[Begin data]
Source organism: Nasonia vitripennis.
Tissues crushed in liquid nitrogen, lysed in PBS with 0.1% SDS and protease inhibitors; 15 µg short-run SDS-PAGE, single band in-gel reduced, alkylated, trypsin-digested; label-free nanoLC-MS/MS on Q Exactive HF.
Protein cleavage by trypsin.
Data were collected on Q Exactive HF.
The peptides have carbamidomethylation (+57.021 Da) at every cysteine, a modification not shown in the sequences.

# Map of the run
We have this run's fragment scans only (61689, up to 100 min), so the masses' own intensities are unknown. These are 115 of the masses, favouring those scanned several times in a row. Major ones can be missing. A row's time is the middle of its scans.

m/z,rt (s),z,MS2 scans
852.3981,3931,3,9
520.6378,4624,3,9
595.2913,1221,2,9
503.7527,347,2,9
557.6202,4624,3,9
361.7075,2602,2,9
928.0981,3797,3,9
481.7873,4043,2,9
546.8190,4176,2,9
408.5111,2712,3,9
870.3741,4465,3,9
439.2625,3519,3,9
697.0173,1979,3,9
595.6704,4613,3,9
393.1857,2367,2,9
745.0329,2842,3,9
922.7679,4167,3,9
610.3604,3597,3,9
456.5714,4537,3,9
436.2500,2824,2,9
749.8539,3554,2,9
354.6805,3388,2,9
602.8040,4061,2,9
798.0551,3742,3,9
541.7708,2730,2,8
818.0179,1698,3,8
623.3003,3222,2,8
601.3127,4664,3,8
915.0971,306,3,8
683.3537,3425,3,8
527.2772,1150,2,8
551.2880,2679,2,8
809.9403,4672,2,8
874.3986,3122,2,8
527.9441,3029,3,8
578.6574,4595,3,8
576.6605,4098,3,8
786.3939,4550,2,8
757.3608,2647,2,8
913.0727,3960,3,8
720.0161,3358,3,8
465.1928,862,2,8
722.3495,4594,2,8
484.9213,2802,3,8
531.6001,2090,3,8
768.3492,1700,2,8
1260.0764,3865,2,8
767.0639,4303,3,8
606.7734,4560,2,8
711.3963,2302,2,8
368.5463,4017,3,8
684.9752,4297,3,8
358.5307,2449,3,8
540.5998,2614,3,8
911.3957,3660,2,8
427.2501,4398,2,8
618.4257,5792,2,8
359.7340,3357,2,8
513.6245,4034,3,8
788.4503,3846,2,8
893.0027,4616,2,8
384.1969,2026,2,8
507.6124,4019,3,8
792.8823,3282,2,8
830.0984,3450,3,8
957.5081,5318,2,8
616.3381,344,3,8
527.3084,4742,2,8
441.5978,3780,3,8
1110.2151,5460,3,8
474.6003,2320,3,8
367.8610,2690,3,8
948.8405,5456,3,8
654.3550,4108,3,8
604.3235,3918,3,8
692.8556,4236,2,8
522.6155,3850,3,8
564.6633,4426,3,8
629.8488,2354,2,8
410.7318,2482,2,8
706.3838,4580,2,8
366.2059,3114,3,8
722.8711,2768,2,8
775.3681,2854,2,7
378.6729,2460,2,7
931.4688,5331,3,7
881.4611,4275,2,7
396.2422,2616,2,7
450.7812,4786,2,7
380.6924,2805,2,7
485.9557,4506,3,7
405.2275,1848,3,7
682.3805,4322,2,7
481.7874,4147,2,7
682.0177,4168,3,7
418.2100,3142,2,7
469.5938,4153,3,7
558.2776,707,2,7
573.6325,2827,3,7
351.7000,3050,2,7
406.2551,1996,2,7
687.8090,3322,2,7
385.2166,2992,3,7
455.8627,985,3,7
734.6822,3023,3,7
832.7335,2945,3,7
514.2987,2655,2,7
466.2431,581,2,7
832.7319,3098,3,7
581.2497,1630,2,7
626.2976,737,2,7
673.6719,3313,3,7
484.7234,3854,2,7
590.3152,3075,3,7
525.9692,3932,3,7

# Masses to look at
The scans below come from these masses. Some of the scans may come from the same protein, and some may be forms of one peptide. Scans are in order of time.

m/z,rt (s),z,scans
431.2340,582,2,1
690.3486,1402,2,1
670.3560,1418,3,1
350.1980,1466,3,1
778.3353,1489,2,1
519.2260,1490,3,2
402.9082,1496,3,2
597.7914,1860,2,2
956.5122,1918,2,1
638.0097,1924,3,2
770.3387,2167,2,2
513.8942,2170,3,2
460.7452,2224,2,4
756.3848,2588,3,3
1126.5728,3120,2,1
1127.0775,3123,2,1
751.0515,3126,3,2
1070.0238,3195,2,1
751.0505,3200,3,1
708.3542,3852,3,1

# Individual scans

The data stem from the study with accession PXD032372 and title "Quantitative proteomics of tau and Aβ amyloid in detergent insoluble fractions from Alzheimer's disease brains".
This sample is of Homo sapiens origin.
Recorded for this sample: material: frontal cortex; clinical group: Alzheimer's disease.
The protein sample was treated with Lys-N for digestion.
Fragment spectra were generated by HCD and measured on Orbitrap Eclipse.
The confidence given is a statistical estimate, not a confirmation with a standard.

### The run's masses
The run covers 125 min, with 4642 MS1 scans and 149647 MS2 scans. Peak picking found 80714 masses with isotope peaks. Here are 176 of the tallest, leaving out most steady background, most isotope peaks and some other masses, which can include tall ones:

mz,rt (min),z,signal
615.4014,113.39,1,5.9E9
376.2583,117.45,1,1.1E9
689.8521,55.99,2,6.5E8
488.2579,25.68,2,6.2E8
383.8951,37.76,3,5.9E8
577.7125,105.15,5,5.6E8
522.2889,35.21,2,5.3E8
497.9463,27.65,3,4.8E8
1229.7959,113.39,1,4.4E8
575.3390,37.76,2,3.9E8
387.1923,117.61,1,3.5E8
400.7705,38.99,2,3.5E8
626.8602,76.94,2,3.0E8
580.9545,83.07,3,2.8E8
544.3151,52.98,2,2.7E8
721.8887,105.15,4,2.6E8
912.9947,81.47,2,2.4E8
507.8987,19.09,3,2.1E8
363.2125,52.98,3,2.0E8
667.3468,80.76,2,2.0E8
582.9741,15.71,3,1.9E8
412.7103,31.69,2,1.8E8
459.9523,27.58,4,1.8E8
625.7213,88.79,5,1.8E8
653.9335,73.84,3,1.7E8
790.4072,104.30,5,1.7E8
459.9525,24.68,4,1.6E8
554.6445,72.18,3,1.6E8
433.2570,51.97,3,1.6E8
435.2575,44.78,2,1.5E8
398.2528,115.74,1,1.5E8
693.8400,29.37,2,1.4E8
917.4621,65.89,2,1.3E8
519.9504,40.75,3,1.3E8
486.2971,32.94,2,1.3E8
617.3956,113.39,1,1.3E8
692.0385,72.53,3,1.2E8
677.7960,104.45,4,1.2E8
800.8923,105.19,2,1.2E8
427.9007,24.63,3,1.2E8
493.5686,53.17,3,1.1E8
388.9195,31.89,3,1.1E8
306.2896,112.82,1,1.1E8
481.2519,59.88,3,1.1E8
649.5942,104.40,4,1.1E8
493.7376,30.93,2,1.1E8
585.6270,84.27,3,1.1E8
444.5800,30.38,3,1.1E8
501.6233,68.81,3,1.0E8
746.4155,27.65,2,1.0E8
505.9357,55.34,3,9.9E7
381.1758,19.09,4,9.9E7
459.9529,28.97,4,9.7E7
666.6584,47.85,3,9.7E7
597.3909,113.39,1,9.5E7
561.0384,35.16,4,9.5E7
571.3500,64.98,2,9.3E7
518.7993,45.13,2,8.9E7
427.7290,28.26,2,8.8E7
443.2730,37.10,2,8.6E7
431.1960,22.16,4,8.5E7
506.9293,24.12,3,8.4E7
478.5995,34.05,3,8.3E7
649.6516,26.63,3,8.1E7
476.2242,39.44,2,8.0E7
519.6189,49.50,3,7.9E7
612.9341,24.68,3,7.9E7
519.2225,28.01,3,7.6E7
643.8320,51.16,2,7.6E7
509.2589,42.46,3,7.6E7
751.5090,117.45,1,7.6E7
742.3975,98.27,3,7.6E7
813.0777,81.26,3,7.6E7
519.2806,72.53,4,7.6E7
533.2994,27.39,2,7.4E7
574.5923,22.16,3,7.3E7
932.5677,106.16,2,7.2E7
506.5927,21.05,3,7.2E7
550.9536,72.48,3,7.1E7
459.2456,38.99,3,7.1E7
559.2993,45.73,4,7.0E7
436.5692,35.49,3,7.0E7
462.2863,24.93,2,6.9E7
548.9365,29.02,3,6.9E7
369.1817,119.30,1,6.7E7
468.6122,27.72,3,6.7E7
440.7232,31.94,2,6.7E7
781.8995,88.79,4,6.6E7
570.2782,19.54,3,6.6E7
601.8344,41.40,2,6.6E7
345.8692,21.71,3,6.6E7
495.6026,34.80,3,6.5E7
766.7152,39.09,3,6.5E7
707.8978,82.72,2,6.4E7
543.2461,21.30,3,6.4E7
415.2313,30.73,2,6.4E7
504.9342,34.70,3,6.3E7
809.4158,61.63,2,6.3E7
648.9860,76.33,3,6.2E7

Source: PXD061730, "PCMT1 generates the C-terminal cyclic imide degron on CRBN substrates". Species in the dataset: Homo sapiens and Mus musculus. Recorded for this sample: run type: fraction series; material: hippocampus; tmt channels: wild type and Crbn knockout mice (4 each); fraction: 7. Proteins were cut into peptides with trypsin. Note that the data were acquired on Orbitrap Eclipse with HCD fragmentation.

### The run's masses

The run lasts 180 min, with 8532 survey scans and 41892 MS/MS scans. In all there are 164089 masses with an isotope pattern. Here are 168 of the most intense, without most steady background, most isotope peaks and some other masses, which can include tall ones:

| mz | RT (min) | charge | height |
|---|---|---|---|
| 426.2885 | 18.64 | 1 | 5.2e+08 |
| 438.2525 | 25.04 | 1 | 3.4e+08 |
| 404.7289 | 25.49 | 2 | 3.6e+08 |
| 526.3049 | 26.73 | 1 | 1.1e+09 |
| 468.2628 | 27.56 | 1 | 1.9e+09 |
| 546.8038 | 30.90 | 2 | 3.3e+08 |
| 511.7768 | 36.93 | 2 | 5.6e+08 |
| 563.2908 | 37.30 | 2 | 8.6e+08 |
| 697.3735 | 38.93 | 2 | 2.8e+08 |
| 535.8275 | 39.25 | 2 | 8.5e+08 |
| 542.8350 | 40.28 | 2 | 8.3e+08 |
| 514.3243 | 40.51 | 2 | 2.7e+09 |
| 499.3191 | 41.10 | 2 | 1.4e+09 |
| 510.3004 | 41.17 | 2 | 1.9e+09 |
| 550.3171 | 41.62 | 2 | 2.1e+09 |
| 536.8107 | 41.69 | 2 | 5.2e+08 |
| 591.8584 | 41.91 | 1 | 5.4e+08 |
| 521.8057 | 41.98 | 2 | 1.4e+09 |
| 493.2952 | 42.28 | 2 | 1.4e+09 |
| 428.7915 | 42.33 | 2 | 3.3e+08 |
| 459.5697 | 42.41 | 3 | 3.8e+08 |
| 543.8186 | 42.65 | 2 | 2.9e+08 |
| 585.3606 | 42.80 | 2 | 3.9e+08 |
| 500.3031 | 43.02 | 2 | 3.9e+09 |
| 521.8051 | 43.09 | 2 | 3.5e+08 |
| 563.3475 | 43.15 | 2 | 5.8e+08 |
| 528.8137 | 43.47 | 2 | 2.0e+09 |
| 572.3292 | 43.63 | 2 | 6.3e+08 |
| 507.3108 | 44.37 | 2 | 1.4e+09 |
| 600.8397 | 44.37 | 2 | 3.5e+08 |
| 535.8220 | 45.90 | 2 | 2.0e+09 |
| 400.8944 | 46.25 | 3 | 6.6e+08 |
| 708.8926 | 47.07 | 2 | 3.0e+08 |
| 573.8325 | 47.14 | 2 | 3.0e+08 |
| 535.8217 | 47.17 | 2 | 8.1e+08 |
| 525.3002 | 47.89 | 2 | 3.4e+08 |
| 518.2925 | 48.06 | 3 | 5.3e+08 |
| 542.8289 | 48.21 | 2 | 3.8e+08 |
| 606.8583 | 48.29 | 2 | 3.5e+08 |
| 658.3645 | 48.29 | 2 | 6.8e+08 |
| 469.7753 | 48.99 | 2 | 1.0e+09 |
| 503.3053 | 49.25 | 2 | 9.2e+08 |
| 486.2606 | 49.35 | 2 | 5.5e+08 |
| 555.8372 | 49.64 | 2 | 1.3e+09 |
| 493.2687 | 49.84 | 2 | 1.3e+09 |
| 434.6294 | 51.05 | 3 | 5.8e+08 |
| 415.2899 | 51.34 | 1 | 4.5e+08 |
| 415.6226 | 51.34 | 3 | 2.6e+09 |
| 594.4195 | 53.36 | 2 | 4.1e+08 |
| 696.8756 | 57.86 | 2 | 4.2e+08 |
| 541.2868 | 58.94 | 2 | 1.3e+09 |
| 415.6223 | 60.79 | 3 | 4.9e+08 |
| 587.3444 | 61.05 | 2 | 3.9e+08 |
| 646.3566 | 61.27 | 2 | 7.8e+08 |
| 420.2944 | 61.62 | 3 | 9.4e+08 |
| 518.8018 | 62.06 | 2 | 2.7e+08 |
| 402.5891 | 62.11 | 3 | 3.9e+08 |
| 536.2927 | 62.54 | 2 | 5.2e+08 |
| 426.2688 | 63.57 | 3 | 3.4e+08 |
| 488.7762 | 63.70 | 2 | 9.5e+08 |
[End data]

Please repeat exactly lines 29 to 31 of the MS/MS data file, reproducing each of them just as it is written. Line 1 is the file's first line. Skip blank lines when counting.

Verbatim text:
749.8539,3554,2,9
354.6805,3388,2,9
602.8040,4061,2,9